In family life, the greatest success is achieved when children are asked to contribute in developmentally appropriate ways – with some tasks having rewards and others just a necessary part of family life. And very successful parents will have systems in place for identifying which tasks are those that are simply expected to be done and those that they’re happy to reward. Make a list of the self-care tasks, the family contribution tasks and the chores that happen in your home – and separate them out because then it becomes super-easy to know how and when to pay pocket money – if that’s your currency of choice.

When to and when not to pay pocket money

Fully respecting that each and every family is different, this is a good rule of thumb for knowing when to pay pocket money.

Self-care tasks – well, they’re a must. They’re something that every child has to learn to do if they’re going to be a well-groomed and non-stinky adult one day. These tasks should be rewarded with attention and encouragement but introducing money to get them done is a slippery slope. If you don’t pay are they going to keep brushing their teeth? Uggh – almost too gruesome to contemplate. And if 20 cents is enough today to get the task done at 5 years of age – how much are you going to need to pay a 14-year-old to motivate them to get that very necessary task done? Anything that appears on your list of self-care tasks should never be rewarded with money.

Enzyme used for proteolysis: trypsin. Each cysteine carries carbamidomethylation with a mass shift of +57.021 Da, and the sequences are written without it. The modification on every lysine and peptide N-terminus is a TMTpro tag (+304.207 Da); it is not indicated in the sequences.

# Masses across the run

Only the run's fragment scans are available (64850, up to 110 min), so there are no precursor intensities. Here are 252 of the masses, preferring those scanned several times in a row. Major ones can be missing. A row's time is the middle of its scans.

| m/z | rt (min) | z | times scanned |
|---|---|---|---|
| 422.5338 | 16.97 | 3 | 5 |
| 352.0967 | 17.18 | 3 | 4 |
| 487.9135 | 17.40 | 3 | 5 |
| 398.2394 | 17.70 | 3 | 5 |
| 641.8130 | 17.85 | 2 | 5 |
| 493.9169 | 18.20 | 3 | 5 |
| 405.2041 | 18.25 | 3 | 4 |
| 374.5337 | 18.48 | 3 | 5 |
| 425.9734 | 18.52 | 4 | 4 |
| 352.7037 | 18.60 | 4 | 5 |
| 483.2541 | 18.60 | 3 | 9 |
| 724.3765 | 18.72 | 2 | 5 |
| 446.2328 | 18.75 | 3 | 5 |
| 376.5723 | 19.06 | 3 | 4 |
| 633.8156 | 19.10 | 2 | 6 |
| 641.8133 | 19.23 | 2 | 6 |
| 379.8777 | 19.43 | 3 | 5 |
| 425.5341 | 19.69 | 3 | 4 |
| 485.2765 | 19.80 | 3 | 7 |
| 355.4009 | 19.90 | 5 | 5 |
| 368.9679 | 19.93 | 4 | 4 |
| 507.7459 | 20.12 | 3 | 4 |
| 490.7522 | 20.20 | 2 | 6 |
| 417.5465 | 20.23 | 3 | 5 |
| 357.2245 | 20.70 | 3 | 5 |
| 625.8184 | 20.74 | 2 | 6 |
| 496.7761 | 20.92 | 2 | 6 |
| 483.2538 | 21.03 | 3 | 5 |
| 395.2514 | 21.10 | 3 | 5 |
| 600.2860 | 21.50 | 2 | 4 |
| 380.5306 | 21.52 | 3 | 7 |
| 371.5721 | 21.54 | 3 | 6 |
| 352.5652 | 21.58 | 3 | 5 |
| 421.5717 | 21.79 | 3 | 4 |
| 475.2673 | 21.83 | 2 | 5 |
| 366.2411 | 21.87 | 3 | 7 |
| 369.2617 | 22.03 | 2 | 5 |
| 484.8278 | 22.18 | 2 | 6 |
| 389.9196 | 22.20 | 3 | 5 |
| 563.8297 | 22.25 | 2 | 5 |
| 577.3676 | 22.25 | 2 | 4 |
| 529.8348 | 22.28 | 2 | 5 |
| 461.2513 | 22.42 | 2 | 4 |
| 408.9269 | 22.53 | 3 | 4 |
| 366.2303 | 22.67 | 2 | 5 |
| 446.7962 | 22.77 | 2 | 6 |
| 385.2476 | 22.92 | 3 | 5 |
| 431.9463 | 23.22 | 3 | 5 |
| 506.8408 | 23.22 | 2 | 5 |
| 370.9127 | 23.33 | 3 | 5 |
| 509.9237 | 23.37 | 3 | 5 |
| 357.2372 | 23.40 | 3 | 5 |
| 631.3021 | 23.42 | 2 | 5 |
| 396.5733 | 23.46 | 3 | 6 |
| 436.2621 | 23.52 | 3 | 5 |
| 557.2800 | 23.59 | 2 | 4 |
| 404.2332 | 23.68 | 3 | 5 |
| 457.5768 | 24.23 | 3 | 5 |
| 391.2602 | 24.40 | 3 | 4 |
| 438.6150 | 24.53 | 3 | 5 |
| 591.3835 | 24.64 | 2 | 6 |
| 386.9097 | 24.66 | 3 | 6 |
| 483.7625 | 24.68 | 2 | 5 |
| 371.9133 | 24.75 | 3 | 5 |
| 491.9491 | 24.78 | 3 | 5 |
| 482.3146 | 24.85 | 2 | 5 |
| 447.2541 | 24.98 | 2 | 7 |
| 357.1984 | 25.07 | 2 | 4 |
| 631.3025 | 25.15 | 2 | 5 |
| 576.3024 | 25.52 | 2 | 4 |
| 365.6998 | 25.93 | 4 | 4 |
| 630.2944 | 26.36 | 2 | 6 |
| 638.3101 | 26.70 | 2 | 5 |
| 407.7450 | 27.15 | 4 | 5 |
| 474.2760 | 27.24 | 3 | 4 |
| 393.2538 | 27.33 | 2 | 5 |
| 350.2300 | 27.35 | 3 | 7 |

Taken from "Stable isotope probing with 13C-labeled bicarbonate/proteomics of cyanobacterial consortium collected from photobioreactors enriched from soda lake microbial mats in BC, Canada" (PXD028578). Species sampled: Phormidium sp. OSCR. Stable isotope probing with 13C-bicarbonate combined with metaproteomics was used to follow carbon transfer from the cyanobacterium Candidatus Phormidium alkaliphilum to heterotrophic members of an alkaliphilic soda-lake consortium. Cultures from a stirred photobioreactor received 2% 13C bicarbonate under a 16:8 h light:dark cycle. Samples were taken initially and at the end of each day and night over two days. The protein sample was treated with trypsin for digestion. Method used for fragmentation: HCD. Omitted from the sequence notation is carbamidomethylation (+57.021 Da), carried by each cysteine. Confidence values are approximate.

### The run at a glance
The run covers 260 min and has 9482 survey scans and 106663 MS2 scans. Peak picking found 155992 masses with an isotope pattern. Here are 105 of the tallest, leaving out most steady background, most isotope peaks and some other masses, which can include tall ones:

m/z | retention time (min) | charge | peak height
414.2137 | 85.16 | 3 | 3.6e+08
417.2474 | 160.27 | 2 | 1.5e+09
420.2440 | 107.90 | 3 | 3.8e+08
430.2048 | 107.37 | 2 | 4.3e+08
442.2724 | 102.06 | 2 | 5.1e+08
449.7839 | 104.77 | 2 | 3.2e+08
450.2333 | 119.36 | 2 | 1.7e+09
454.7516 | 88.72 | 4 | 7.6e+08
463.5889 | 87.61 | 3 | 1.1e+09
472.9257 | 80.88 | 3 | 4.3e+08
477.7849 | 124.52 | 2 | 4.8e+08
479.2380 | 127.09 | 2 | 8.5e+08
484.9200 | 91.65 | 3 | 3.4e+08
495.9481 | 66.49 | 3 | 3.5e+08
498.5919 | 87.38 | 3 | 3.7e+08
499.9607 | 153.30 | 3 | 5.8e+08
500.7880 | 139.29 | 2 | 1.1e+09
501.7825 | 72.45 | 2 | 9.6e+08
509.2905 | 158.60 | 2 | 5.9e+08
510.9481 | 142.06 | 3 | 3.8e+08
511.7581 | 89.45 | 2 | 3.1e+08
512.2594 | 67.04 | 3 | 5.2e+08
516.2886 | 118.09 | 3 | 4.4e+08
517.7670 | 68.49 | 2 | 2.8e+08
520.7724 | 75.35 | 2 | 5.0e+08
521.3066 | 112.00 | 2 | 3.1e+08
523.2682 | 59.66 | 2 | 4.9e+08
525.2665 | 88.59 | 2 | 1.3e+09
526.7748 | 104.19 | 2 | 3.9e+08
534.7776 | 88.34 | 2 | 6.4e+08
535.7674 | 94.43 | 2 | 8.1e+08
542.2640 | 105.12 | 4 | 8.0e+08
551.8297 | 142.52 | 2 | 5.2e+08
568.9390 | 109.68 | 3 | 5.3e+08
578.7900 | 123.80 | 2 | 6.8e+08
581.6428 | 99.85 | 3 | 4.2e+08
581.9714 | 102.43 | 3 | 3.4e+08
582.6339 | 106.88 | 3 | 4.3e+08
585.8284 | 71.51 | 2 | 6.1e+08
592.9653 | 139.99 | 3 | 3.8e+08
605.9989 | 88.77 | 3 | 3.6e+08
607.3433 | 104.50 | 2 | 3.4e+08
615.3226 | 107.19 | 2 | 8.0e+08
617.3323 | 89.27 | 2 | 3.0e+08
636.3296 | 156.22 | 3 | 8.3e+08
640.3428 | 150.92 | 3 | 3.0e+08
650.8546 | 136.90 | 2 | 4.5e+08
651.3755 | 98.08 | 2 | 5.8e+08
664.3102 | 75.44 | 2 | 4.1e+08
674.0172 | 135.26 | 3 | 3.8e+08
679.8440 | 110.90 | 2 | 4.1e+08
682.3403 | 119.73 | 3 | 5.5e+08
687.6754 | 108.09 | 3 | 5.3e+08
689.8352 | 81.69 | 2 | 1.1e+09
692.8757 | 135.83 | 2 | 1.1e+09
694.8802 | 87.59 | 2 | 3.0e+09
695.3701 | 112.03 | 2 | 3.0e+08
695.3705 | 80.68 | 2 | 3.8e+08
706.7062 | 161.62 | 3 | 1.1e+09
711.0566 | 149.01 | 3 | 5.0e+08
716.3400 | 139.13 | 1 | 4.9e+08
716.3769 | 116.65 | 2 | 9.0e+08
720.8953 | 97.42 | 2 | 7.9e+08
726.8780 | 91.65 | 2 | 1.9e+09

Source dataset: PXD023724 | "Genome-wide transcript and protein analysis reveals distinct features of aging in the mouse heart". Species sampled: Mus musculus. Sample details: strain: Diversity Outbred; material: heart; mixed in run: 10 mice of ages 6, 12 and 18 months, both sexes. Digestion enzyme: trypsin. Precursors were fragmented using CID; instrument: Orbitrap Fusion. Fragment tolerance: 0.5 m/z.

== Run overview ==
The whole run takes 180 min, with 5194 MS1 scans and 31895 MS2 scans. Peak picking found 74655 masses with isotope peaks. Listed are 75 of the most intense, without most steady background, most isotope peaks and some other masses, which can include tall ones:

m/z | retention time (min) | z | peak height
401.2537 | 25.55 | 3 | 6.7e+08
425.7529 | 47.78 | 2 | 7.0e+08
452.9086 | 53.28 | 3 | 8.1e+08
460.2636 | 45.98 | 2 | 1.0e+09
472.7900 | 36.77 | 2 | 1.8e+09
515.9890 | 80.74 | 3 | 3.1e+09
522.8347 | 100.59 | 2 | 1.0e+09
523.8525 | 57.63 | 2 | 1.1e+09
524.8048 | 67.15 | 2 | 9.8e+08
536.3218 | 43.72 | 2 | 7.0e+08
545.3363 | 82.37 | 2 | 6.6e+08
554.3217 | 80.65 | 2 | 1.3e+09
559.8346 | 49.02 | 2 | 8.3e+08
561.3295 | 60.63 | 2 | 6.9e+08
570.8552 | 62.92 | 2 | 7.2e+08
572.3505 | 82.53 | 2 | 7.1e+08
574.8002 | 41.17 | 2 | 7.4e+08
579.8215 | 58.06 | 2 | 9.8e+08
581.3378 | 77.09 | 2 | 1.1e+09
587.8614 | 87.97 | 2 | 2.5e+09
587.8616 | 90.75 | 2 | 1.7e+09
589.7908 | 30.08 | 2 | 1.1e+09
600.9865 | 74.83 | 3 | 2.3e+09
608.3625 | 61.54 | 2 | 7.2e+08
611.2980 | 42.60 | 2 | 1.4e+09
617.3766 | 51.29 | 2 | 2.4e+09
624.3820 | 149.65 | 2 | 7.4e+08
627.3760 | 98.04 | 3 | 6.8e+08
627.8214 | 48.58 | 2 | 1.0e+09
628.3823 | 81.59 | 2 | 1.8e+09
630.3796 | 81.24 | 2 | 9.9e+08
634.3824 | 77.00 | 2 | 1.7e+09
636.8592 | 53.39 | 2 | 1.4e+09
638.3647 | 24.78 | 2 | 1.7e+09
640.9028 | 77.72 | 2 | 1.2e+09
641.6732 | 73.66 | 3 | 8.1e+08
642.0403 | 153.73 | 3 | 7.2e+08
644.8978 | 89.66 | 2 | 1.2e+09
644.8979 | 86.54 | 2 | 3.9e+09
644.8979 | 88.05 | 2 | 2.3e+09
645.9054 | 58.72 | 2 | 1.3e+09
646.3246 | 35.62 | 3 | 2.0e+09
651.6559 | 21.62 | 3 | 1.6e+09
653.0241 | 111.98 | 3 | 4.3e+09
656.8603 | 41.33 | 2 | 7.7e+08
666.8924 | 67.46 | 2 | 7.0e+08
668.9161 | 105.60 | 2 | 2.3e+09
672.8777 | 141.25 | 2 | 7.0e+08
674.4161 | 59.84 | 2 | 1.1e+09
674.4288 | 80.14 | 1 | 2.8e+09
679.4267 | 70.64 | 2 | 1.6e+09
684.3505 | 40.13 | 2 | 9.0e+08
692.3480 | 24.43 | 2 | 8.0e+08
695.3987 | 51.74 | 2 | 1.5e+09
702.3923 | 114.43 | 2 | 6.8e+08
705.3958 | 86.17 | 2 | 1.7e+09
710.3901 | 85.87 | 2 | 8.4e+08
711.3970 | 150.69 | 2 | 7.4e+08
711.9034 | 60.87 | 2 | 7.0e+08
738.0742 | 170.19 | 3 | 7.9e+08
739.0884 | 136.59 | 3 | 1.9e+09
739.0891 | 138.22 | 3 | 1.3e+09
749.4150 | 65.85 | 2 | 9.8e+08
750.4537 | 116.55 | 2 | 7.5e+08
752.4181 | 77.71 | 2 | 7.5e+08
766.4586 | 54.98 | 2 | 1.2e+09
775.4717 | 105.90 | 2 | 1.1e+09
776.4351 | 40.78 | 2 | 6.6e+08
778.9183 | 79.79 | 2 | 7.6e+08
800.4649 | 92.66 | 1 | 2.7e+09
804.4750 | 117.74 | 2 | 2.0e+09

Family contribution tasks – these are the ones that most parents find, in a busy schedule, are easier to do themselves. Waiting for that potato to get peeled, waiting for another glass to get broken on the way to the table as it’s getting set – it’s easy to leap in and do it yourself. Don’t – and don’t pay money for these tasks to get done either. Your child is learning to help others, they’re learning that there’s are not the only needs in the world. This is invaluable learning and your family contribution tasks are helping your child to become a giving, compassionate and community-minded adult.

Choresthis is where you can go wild with pocket money – or whatever currency works for your child. It might be that your child is motivated by craft supplies, or lego, or construction sets and money is not their currency of motivation. Other kids just love cold, hard cash. Chores are extremely important in family life and are often brain-drainingly boring and repetitive. So, a little motivation to stay on-task is just the thing. Agree on the chores ahead of time, have set times that they happen or that they must happen by. You might like to read more about developmentally appropriate chores for children here (look under ‘Tips 4 Parents – Chores for Children).